Get set: Hang the paper on a wall, fence, or between two trees. Set out the paint containers and prepare a drying area. Put the buckets of soapy water nearby.

Go: Ask children to put on their smocks and help them fill the basters with runny paint by squeezing and releasing the bulb. (You might want to practice filling the basters with water first. The paint will be very runny and drippy.) Encourage children to experiment with different effects using the basters and various colors. (You might want to "assign" a baster or two to each color of paint.) When children have finished their mural, take time to step back and admire the work. Then let your mural dry.


Get ready: If children have been enjoying dramatic play outside or if you are interested in inspiring additional dramatic play, try this project. Start with a large appliance box. You'll also need markers and a strong, sharp cutter like an X-Acto™ knife. Mix a large amount of tempera paint and pour the colors into big buckets. Provide large, housepainting brushes and don't forget to bring the smocks.

Get set: Choose a fairly flat, grassy area to place the box. Set up the paint buckets, paint brushes, and the smocks nearby. Keep the knife with you in a safe place.

Go: Sit down together and talk about the various features of a house. Ask children to help you draw the features you've discussed such as windows and doors on the box. Then use the knife to cut them out. (When you're finished, be sure to put the knife out of children's reach.) Next, invite children to put on their smocks and get to work as housepainters. Your open-ended questions and involve- ment will help to inspire dramatic play.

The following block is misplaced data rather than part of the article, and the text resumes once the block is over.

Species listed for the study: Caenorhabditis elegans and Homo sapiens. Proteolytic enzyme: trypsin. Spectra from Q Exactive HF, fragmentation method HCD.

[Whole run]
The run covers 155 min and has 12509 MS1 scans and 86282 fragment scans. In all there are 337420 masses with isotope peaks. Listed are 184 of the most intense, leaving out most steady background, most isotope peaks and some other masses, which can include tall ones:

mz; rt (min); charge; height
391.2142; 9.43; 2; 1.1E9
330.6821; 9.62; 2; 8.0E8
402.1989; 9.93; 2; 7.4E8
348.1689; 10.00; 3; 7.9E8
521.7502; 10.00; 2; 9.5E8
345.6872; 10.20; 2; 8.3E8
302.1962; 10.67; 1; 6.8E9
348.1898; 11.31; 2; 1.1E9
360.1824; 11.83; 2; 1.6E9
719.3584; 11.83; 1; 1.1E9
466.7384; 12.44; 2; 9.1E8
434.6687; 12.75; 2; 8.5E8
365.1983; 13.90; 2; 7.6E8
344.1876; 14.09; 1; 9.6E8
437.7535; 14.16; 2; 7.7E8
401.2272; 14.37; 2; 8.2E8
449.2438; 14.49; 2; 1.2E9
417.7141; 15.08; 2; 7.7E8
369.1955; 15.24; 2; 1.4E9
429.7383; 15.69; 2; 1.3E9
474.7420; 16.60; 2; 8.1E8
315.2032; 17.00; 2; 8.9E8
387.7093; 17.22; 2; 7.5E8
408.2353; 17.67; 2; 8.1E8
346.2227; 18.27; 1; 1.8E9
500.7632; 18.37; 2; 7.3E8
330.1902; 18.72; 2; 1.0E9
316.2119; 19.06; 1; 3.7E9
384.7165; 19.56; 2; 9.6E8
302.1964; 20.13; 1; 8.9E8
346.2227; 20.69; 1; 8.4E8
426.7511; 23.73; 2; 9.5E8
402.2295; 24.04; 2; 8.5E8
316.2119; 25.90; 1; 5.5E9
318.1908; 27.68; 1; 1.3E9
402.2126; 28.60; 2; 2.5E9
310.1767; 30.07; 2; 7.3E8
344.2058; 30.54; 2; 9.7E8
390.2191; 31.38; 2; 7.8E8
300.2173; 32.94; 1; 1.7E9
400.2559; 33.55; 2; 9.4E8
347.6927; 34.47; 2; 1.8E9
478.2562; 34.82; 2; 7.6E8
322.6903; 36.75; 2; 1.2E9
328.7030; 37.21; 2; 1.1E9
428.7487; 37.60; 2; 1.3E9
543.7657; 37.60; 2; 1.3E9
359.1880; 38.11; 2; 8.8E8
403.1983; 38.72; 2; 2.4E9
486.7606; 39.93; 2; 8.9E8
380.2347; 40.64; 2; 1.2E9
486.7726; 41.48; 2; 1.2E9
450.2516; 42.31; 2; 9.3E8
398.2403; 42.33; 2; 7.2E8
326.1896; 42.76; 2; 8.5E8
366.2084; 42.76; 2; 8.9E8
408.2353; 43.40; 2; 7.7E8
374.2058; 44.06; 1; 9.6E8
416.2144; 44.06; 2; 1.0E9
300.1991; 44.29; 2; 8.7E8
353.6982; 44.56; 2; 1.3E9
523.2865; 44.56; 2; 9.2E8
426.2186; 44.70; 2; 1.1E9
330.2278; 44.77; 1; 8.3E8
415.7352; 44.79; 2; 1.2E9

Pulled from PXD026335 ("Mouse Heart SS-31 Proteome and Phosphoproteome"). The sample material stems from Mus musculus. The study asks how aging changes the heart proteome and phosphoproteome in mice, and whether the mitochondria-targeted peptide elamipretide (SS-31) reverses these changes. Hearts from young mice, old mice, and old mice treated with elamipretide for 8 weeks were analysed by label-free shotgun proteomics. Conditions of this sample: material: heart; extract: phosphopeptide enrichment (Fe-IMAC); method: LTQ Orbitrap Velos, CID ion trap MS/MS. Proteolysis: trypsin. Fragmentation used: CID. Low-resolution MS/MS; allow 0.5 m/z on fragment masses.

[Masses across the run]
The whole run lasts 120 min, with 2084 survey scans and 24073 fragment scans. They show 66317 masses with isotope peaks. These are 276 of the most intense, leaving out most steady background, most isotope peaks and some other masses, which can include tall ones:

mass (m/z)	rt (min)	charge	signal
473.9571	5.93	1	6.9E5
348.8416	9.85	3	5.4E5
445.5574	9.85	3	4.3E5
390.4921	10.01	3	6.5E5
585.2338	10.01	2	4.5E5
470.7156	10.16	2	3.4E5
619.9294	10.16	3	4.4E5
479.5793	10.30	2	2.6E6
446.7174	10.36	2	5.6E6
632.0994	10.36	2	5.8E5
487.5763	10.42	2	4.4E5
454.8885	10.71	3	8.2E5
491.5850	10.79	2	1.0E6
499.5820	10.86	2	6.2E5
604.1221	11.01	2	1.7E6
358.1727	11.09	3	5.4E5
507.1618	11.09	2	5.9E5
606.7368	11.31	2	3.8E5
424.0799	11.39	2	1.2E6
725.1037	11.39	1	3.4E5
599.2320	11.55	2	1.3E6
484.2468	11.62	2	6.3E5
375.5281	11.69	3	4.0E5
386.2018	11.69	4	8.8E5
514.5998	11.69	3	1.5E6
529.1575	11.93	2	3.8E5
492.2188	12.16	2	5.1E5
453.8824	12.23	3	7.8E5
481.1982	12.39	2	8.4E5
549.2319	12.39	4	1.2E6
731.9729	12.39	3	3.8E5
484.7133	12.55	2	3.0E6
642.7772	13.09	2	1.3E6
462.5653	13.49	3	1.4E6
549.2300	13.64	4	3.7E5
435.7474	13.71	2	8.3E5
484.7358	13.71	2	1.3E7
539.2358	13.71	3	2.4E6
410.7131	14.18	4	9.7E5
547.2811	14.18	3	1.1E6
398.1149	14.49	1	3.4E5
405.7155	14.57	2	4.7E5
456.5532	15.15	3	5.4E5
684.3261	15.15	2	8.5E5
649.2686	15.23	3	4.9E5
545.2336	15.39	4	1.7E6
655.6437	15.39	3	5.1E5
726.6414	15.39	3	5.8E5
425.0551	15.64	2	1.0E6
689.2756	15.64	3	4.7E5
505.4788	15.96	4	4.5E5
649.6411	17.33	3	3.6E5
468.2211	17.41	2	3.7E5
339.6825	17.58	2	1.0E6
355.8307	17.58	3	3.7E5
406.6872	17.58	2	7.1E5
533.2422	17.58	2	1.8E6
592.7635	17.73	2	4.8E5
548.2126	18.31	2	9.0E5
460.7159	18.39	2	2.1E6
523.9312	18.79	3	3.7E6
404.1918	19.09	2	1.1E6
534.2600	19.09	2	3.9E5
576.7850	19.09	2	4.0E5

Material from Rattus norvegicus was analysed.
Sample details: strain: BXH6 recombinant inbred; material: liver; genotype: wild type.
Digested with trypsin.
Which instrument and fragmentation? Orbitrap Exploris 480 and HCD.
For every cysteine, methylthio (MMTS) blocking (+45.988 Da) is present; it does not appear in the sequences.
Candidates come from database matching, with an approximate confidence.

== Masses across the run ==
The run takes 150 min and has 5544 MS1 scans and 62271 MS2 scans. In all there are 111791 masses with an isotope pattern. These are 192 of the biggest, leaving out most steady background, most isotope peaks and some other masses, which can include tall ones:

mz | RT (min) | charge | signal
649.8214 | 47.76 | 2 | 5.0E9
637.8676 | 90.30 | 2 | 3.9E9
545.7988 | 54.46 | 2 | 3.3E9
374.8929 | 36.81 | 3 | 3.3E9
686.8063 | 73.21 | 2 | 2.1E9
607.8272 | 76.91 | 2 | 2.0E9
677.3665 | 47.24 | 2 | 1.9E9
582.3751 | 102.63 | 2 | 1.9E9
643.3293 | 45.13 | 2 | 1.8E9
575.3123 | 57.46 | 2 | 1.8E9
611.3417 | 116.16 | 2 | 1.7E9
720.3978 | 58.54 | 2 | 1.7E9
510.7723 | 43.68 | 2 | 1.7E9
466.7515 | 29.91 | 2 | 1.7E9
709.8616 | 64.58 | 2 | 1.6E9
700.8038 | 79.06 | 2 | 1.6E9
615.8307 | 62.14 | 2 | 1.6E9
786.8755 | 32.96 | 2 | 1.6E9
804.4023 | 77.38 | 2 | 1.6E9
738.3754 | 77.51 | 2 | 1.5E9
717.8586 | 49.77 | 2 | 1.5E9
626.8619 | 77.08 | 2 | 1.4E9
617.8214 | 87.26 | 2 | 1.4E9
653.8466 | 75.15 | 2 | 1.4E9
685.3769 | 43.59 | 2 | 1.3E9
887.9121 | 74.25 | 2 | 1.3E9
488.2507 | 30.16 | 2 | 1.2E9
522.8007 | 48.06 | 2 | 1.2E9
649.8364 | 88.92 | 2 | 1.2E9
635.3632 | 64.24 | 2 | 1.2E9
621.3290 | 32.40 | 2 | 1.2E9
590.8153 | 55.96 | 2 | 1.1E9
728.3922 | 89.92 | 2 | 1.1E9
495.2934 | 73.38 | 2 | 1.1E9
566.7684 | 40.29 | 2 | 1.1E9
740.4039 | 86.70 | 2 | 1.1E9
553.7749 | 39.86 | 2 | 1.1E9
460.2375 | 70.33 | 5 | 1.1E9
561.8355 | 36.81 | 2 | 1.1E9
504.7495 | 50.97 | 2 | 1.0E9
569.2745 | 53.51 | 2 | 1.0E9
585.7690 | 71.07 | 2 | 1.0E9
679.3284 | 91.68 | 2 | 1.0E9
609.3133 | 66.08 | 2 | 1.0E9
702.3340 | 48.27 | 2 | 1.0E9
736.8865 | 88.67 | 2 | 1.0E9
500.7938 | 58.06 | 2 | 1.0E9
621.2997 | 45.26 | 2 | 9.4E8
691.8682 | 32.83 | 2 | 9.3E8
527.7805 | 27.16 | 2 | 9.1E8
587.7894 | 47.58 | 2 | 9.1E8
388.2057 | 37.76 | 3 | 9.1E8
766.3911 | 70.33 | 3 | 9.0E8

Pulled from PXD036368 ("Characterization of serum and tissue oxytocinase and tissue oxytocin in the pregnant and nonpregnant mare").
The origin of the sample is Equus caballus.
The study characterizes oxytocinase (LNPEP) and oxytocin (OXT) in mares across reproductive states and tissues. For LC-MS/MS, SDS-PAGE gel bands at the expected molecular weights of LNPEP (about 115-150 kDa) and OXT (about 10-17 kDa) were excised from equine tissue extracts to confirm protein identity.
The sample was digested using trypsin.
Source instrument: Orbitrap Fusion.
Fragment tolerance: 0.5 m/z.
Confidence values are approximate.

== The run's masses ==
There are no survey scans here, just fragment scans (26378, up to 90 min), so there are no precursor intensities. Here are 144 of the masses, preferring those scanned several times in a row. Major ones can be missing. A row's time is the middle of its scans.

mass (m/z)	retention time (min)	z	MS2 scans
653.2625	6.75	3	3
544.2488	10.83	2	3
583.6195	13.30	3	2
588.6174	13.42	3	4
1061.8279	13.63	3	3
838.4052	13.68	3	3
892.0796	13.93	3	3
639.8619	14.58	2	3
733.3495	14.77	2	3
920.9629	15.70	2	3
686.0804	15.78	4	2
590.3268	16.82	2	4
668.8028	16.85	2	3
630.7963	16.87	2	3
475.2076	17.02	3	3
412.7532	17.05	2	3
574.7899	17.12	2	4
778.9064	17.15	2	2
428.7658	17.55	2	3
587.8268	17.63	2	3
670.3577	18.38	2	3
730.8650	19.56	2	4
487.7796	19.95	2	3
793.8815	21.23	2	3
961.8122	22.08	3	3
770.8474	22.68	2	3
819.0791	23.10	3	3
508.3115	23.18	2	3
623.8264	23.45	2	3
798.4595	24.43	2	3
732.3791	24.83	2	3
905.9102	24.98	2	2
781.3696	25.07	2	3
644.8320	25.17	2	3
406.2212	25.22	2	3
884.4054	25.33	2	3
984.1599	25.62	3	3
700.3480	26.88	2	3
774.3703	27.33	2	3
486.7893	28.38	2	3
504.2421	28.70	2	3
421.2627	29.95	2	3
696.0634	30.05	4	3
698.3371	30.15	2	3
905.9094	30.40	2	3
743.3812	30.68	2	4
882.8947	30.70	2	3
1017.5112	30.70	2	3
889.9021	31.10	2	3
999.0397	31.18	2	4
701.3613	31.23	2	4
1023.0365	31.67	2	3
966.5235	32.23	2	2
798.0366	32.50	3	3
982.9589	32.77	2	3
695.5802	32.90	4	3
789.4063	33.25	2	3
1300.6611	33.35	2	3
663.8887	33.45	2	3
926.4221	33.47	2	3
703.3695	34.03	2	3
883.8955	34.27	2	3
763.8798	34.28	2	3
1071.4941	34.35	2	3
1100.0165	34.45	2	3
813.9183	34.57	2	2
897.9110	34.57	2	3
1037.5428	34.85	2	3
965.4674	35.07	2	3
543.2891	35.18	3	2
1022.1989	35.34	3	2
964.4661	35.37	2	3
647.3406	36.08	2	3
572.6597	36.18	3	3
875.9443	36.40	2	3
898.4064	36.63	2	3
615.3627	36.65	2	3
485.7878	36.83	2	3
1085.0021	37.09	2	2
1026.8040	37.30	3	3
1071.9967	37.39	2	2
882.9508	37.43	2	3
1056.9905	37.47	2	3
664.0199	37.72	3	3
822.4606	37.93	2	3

Get ready: Together collect various items that are fairly flat and have various textures such as small pieces of sand paper, a variety of leaves, pieces of corrugated cardboard, and wood chips. Cut several pieces of butcher paper (four to six feet long) and collect a supply of broken, peeled crayons; masking tape, and material like "sticky tac" to temporarily fix the items to the pavement. Keep crayons nearby.

Get set: Help children use the sticky material to attach the objects to the sidewalk anywhere they choose. Place the butcher paper over the objects and tape it into place. Go: Suggest that children use the sides of the crayons to rub over the objects and make a group rubbing. When the paper is covered, lift it up and look at your work of art.


Get ready: Collect several buckets, several housepainting brushes, some liquid detergent, and painting smocks.